Bill 85 will be the 201st labour law since 1982 that have either eliminated, suspended or restricted collective bargaining rights of workers.
Regina (14 May 2013) – The Wall government, in its latest bid to quash workers' rights, has passed new legislation which essentially recasts Saskatchewan's entire labour laws.
What does Bill 85 change?
Bill 85, the Saskatchewan Employment Act is a sweeping re-write of Saskatchewan’s labour laws, including the Trade Union Act, the Labour Standards Act, the Occupational Health and Safety Act, the Health Labour Relations Reorganization Act and the Construction Industry Labour Relations Act. In total, 33 pieces of legislation were repealed and/or amended.
Among the changes, the legislation:
- dramatically increases the number of employees who cannot join a union by declaring their job duties 'confidential'
- imposes a separate bargaining unit for supervisors
- encourages ‘carve-out’ raids that will allow for the break up existing unions into small fragments
- allows for decertification attempts anytime after the first 24 months of a certification order
- imposes increased restrictions on the bargaining process, such as a 14-day cooling off period before strike or lockout can occur and 48-hour strike notice must be provided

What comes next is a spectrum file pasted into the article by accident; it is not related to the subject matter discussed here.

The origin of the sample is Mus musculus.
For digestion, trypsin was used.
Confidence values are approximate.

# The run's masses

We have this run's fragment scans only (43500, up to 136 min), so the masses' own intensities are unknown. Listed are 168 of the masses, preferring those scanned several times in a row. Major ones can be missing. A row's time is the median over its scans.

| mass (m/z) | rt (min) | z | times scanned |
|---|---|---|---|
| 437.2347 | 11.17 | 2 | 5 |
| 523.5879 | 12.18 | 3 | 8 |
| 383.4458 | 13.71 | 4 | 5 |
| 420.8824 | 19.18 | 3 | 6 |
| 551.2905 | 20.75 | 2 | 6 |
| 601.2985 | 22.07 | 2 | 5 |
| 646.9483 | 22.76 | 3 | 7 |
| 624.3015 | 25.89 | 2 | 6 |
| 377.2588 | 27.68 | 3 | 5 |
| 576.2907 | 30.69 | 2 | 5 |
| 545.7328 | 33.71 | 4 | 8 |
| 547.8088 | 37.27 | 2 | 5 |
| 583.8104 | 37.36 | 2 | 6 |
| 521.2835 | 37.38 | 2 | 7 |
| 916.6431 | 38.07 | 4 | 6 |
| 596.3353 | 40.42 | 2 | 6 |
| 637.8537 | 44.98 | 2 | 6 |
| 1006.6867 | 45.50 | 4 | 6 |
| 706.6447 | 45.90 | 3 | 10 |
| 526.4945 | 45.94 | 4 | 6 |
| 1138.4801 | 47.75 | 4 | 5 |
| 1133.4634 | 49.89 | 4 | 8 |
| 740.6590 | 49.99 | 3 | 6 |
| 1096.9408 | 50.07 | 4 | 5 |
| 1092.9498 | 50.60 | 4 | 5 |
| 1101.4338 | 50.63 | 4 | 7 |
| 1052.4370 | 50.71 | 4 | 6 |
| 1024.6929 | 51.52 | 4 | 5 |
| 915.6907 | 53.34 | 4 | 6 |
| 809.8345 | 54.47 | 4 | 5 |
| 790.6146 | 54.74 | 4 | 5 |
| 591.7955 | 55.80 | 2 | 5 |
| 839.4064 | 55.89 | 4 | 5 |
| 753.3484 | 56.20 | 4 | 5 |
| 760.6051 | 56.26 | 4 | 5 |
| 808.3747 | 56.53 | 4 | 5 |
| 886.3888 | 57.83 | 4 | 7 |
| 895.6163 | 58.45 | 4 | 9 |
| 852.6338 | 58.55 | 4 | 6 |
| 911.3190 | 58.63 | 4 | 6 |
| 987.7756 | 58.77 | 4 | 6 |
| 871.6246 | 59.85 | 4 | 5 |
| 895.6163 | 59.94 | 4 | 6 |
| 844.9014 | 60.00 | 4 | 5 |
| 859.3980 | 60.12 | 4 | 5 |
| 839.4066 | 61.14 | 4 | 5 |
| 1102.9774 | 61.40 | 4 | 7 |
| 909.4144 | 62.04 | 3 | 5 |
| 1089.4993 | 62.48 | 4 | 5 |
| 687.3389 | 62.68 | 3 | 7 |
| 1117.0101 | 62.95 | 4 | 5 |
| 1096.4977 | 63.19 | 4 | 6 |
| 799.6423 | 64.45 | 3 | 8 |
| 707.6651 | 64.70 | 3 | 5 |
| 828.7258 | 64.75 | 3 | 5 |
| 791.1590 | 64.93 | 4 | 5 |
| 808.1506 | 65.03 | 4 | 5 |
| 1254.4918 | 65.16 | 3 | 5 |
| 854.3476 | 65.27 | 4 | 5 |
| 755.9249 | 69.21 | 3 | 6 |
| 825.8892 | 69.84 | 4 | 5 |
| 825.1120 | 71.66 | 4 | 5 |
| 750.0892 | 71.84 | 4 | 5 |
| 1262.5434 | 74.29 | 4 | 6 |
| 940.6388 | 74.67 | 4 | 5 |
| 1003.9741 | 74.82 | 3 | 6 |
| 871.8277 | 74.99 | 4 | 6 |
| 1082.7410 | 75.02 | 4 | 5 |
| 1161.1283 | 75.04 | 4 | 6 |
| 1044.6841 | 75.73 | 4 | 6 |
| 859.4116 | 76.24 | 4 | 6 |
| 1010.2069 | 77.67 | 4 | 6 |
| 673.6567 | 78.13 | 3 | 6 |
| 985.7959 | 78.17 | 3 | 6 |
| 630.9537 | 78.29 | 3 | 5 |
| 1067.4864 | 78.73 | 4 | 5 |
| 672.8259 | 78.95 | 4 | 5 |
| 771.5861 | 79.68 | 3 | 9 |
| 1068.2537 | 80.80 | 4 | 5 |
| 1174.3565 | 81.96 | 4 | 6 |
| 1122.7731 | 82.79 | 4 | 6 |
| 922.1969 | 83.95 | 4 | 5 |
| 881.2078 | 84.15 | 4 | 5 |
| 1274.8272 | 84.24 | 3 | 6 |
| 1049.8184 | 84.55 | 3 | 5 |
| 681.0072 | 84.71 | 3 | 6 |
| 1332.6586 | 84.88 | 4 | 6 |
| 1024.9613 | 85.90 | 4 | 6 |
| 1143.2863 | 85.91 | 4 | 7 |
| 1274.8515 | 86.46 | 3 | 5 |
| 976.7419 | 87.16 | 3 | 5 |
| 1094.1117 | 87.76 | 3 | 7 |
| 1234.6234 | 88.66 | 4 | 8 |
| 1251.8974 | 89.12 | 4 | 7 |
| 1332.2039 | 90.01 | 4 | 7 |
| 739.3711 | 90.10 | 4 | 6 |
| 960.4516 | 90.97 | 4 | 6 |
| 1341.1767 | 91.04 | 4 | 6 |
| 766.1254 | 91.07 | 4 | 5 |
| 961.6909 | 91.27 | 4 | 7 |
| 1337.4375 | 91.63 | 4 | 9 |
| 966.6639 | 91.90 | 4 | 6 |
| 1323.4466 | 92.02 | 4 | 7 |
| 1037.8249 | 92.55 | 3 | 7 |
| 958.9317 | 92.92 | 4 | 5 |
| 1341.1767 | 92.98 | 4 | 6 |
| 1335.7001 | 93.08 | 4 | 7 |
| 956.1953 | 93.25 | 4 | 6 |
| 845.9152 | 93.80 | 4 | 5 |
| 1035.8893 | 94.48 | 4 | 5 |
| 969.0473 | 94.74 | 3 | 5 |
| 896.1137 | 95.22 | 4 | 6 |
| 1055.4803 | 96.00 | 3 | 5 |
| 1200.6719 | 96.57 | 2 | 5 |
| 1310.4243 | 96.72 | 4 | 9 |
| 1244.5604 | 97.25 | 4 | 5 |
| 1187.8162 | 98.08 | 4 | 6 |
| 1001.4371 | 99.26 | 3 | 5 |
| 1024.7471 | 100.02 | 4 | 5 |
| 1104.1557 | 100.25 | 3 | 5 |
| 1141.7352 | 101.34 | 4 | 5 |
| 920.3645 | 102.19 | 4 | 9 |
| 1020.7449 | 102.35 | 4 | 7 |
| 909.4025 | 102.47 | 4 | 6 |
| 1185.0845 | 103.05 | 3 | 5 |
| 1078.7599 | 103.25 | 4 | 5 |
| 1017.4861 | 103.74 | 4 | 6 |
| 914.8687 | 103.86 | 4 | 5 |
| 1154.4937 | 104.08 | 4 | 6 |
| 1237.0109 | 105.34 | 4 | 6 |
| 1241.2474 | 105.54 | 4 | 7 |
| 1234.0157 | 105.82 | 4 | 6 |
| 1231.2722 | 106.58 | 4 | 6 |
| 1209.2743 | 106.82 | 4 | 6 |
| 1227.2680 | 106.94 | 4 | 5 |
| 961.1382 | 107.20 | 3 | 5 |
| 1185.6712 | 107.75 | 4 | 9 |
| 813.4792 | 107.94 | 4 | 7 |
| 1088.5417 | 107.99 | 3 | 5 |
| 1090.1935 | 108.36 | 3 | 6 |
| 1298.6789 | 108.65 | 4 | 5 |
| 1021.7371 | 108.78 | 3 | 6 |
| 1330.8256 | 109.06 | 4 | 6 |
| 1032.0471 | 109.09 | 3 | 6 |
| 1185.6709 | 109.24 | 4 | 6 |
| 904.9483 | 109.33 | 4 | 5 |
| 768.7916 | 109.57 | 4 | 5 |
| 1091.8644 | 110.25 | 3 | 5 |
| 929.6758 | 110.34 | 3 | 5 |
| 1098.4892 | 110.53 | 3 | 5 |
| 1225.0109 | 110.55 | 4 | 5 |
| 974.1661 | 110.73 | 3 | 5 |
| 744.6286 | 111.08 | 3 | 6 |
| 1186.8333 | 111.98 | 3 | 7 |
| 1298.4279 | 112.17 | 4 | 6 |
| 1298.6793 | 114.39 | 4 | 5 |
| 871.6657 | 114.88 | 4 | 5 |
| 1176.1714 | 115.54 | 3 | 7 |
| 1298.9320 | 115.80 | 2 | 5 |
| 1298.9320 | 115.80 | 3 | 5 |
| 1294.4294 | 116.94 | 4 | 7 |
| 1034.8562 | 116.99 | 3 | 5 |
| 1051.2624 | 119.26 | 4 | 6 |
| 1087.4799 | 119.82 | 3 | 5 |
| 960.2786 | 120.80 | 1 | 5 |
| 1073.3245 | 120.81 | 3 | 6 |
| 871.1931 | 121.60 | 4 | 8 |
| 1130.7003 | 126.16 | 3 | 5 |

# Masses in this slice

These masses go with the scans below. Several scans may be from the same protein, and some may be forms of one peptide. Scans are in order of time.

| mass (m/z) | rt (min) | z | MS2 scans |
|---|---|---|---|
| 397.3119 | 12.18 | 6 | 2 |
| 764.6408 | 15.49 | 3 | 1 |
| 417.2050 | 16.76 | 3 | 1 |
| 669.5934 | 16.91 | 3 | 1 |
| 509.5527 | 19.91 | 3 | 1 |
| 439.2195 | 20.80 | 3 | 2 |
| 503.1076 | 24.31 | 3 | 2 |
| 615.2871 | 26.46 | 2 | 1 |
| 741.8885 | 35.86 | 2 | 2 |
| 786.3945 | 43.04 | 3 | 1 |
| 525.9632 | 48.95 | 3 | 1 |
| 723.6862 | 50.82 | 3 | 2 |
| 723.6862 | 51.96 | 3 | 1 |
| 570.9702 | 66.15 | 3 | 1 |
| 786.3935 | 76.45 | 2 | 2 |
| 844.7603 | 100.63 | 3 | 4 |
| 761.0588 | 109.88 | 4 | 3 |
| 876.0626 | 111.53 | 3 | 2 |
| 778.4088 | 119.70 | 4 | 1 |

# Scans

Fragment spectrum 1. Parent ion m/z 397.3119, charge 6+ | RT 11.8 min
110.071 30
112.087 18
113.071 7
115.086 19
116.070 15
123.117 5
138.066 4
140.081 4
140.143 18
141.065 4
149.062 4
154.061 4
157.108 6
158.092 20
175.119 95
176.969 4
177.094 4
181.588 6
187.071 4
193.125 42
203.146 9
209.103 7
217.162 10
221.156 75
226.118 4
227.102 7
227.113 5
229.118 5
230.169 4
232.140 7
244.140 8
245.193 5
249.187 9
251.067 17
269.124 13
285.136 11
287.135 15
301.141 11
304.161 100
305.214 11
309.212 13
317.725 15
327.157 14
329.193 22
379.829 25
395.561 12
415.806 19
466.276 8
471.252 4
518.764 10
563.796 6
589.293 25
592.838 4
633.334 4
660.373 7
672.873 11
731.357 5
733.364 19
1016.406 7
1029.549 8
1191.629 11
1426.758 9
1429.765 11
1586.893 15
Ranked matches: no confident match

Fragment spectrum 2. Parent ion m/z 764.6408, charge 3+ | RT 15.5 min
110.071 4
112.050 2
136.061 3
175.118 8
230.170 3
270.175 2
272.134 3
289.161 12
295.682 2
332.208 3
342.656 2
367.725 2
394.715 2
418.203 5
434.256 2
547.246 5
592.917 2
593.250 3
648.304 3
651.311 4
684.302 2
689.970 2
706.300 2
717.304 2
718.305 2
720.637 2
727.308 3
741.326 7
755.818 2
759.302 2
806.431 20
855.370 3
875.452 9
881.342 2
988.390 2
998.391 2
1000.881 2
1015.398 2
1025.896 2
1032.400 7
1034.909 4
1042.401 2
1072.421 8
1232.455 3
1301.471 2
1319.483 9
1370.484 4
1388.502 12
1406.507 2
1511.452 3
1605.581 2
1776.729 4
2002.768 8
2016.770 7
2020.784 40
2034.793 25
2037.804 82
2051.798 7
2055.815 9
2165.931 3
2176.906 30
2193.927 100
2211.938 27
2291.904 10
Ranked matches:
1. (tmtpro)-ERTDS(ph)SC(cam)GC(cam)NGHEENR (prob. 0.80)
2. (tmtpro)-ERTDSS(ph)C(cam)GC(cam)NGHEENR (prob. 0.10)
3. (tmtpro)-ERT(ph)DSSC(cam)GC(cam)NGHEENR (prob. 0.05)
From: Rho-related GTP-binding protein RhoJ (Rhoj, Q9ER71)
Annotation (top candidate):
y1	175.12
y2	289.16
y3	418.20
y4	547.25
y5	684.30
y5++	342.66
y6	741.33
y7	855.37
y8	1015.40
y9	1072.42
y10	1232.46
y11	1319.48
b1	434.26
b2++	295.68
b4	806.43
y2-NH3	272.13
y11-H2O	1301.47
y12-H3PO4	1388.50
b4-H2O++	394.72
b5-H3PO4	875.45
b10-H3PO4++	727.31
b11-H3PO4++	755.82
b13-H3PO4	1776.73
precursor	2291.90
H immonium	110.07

- allows an employer to identify any of its offers — including its first — as a ‘final offer’, and force a union vote on it and
- weakens workers' rights to reasonable work hours, overtime pay, meal breaks and weekends off.
Government ignores labour rights and labour relations history
The Wall government has been intent on ignoring the importance of the role of labour rights in advancing democracy, equality and economic justice. It has repeatedly failed to understand the historical context and principles behind several key features of the Canadian industrial relations system.
These changes are a radical departure from accepted norms across Canada and violate standards set by Canadian and international law, says the National Union of Public and General Employees (NUPGE). Many of the changes will make the labour relations environment in Saskatchewan much more unstable, fractured and undemocratic.
The National Union of Public and General Employees (NUPGE) is one of Canada's largest labour organizations with over 340,000 members. Our mission is to improve the lives of working families and to build a stronger Canada by ensuring our common wealth is used for the common good. NUPGE